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Latest News - June 2012

June 14, 2012
TWU: Insurgent mechanics' unions launch membership drives at American Airlines
Source: Tulsa World
By: D.R. Stewart

Two insurgent aircraft mechanics unions have started organizing drives at American Airlines' Maintenance & Engineering Center in Tulsa and at other American facilities across the country, union executives said Wednesday.

The two unions, the Aircraft Mechanics Fraternal Association and the International Brotherhood of Teamsters, are launching membership drives to win support from American mechanics represented by the Transport Workers Union.

The TWU has represented American mechanics since the M&E base was founded in 1946.

In 2004, an AMFA organizing drive at American fell short of calling for a union representation election.

Representatives of AMFA and the Teamsters said their organizing drives were inspired by widespread dissatisfaction among American mechanics toward impending wage and benefit cuts in American's bankruptcy restructuring.

American executives said the company must reduce TWU labor costs by $390 million a year, cut 4,300 mechanics and maintenance workers, and outsource up to 40 percent of aircraft maintenance now performed in-house to emerge from bankruptcy and compete successfully in the airline industry. The company has lost more than $10 billion over the past decade despite $1.62 billion a year in wage and benefit concessions agreed to by unionized mechanics, pilots and flight attendants in 2003.

"There is an AMFA (organizing) effort underway," said Louie Key, AMFA's national director. "What we're seeing is a grass-roots campaign by American Airlines organizers. We didn't go to them; they came to us.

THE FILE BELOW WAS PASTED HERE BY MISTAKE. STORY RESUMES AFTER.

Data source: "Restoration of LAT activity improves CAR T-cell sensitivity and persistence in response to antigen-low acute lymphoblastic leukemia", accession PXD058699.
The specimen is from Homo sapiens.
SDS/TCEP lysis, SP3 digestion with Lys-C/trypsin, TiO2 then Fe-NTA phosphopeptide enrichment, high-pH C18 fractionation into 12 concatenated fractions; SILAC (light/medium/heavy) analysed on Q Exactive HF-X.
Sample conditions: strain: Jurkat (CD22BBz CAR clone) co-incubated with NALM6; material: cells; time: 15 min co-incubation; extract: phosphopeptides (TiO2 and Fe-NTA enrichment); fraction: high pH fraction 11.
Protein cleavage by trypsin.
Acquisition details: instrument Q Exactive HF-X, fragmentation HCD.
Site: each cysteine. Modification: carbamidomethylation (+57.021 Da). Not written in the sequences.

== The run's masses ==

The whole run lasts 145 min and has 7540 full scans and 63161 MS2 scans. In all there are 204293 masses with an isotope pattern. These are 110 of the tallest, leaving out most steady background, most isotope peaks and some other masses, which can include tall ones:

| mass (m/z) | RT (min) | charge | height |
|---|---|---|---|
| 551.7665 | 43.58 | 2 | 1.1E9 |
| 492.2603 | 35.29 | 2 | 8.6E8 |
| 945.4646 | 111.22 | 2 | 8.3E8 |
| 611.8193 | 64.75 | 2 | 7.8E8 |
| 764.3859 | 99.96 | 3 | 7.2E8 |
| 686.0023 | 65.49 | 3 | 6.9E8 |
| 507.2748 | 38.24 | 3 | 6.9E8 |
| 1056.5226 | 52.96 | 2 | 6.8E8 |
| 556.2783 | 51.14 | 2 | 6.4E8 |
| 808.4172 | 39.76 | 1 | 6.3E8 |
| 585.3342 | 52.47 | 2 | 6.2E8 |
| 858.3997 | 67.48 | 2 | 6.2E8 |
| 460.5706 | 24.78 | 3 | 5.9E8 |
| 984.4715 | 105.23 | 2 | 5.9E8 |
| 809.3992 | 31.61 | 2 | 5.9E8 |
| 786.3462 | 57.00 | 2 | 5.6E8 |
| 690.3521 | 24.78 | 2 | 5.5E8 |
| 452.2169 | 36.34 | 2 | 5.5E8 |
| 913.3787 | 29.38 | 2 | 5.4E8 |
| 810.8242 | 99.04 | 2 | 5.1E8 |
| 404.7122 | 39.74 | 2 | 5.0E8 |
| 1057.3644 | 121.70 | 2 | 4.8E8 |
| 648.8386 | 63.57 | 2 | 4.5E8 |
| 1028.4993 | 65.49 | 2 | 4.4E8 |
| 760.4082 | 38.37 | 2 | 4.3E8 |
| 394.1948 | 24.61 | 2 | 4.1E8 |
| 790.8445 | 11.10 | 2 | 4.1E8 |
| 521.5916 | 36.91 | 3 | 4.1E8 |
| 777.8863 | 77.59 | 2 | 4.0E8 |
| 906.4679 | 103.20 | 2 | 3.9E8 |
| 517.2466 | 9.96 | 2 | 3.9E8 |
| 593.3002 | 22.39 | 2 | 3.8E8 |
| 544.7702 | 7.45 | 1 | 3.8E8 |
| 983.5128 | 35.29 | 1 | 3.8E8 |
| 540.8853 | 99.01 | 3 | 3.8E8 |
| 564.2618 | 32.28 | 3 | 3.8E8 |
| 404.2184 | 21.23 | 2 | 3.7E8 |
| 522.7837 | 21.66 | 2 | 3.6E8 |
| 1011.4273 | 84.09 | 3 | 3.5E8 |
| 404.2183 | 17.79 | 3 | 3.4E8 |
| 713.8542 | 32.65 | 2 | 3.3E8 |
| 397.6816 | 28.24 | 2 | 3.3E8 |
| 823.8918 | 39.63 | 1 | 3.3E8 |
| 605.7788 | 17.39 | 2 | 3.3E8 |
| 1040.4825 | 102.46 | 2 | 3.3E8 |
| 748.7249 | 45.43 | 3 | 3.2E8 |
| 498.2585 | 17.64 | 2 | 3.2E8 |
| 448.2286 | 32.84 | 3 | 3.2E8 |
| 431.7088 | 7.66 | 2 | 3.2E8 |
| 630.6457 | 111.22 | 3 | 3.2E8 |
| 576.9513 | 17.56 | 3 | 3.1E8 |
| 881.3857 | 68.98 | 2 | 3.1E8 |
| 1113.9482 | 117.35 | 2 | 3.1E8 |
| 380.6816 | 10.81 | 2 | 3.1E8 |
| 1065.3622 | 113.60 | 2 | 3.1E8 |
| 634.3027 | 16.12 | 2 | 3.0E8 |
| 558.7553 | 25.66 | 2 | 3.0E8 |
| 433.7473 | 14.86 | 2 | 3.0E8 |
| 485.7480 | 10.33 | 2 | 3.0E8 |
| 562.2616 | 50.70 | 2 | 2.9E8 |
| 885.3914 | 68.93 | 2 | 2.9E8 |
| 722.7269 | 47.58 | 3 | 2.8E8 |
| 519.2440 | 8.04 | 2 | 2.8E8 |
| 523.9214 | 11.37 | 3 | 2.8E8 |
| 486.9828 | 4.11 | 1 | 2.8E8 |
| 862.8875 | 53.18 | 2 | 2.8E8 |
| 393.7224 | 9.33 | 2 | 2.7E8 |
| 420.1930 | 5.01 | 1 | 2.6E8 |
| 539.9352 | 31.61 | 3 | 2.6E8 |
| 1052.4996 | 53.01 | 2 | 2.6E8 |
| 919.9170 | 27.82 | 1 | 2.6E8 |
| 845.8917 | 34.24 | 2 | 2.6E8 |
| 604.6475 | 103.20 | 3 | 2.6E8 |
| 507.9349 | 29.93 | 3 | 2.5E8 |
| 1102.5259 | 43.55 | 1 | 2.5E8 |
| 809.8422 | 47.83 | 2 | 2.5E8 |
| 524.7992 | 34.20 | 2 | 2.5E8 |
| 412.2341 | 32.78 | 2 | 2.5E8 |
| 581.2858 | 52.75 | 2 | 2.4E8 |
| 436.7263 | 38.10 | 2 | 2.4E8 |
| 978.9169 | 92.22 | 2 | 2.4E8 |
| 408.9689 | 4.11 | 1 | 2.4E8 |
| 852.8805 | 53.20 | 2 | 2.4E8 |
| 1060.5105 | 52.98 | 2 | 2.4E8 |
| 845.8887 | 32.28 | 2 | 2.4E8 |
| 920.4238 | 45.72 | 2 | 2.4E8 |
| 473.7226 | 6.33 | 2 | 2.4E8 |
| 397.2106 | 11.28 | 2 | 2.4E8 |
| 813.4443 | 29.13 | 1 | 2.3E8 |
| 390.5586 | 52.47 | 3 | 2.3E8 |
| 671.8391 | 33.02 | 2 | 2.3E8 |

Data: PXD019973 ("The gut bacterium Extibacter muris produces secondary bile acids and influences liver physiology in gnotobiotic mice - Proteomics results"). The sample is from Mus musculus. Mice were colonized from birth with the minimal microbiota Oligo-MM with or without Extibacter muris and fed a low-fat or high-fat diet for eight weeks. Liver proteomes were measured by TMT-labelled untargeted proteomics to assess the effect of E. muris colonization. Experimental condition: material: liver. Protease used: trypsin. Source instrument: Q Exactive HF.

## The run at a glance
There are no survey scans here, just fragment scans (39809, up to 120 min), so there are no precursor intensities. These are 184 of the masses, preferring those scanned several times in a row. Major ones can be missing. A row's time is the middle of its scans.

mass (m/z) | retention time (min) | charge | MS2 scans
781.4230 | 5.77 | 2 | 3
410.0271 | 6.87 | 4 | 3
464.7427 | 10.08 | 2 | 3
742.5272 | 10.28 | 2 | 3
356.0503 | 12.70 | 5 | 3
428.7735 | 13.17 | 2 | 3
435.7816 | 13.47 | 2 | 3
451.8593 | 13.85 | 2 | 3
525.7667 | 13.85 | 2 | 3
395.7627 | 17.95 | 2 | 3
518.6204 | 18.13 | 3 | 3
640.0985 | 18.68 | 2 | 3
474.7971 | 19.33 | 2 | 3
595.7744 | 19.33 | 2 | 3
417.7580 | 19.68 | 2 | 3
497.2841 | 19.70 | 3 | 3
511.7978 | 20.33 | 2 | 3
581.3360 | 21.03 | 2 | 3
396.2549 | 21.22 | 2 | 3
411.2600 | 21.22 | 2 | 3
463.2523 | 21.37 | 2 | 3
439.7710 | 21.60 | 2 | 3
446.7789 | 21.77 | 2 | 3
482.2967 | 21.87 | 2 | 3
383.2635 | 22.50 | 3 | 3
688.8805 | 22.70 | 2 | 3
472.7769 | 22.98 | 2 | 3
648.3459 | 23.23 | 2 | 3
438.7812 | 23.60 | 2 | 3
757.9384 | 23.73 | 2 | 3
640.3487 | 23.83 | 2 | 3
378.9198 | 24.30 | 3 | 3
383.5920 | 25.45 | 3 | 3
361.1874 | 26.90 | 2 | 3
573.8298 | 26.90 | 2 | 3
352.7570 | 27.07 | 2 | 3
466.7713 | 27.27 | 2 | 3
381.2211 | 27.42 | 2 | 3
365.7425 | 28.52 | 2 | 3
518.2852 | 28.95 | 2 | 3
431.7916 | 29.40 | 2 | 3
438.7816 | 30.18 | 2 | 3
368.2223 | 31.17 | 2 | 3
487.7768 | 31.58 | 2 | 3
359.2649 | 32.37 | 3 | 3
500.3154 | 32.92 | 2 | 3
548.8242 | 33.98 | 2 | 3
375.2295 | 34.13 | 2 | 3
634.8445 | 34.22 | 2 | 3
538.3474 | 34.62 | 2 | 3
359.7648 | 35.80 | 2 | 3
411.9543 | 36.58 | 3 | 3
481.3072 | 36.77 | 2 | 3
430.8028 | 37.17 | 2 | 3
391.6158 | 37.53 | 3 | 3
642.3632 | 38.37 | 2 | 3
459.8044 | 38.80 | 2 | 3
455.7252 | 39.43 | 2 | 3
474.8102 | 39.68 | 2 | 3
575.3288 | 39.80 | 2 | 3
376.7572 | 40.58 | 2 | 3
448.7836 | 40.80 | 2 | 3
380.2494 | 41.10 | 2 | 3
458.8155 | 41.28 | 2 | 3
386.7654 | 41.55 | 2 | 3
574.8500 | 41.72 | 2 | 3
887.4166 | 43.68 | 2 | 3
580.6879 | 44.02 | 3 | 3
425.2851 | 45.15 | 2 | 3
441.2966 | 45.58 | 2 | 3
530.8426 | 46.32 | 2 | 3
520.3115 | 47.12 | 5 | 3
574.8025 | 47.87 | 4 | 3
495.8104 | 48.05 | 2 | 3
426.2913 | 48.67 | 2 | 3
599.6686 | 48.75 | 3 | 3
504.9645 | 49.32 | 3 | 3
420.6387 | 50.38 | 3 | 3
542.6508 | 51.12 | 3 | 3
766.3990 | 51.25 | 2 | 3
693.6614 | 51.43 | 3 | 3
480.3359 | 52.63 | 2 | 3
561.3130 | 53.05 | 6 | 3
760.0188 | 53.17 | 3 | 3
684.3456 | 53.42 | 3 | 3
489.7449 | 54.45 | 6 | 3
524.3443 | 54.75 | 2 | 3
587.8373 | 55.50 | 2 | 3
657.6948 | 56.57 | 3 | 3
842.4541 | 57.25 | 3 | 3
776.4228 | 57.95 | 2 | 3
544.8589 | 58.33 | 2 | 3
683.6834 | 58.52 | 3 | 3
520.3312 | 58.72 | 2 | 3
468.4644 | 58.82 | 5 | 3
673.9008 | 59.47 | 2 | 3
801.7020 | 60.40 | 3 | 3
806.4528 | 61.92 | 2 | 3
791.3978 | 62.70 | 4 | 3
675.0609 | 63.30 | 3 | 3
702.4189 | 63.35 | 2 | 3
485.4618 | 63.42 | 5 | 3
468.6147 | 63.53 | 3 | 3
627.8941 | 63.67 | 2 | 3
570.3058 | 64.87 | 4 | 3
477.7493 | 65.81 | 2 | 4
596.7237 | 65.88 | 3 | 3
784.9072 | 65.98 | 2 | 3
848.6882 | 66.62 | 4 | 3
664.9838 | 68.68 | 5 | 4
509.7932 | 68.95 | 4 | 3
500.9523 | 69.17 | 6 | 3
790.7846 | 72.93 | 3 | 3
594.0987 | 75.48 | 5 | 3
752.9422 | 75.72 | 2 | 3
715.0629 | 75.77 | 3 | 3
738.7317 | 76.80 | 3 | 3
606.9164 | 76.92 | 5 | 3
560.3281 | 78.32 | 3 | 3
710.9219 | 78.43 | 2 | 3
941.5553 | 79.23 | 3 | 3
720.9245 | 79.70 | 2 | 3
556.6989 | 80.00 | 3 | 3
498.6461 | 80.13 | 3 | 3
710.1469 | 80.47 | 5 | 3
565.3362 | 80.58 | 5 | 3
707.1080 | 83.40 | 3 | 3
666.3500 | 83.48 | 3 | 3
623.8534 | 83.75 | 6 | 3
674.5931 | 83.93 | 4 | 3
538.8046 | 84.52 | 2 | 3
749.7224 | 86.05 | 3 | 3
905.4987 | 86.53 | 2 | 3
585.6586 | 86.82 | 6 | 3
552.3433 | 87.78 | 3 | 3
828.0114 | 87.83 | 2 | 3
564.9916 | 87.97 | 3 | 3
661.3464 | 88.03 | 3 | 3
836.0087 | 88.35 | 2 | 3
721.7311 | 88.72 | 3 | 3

"While it is a peculiar time with the bankruptcy to get involved with an organization drive, the mechanics feel their interests would be better represented by a craft union. We understand the specific issues an aircraft mechanic faces day after day on the job, as opposed to large industrial unions that represent everyone."

Leigh Strope, spokeswoman for the Teamsters, said "hundreds" of American mechanics contacted the union about representing them.

"They're interested in the strength and power that the Teamsters union can bring to the workplace," Strope said. "We have a strong reputation for getting workers great contracts and representing workers in the workplace.

"The (airline) industry is facing a lot of changes, and workers are looking for a stronger voice on the job. Bankruptcy or not, we have an obligation to our Teamster aviation mechanics and all aviation mechanics in the country to stand strong against outsourcing. We also need to do everything we can to prevent bankruptcy from being used as an excuse to outsource American jobs."

TWU executives are philosophical about the appeal of rival unions amid the unhappiness with American's bankruptcy, but they are harshly critical of AMFA.

"It's not to be unexpected since in most airline bankruptcies other unions have been active," said Mike McDonald, vice president of TWU Local 514 in Tulsa. "They have a right to do this."

Frank McCann, TWU's director of organizing, said AMFA's track record is one of unkept promises and failure.

"AMFA is a collection of liars, failures and parasites," McCann said. "They were responsible for every mechanic losing their job at Northwest (Airlines). They were booted out at United (Airlines). They agreed to off-shore maintenance jobs at Southwest (Airlines) in return for a little extra silver."

In 2005, 4,000 AMFA-represented mechanics at Northwest began a 15-month strike in protest of Northwest's demand for 25 percent wage cuts and reduced benefits. Northwest hired replacement mechanics and about 500 AMFA mechanics before the strike ended in 2006.

United Airlines mechanics voted in 2003 to be represented by AMFA, but in 2008 they reversed course, voting 4,113 (61 percent) for the Teamsters, 2,631 (39 percent) for AMFA.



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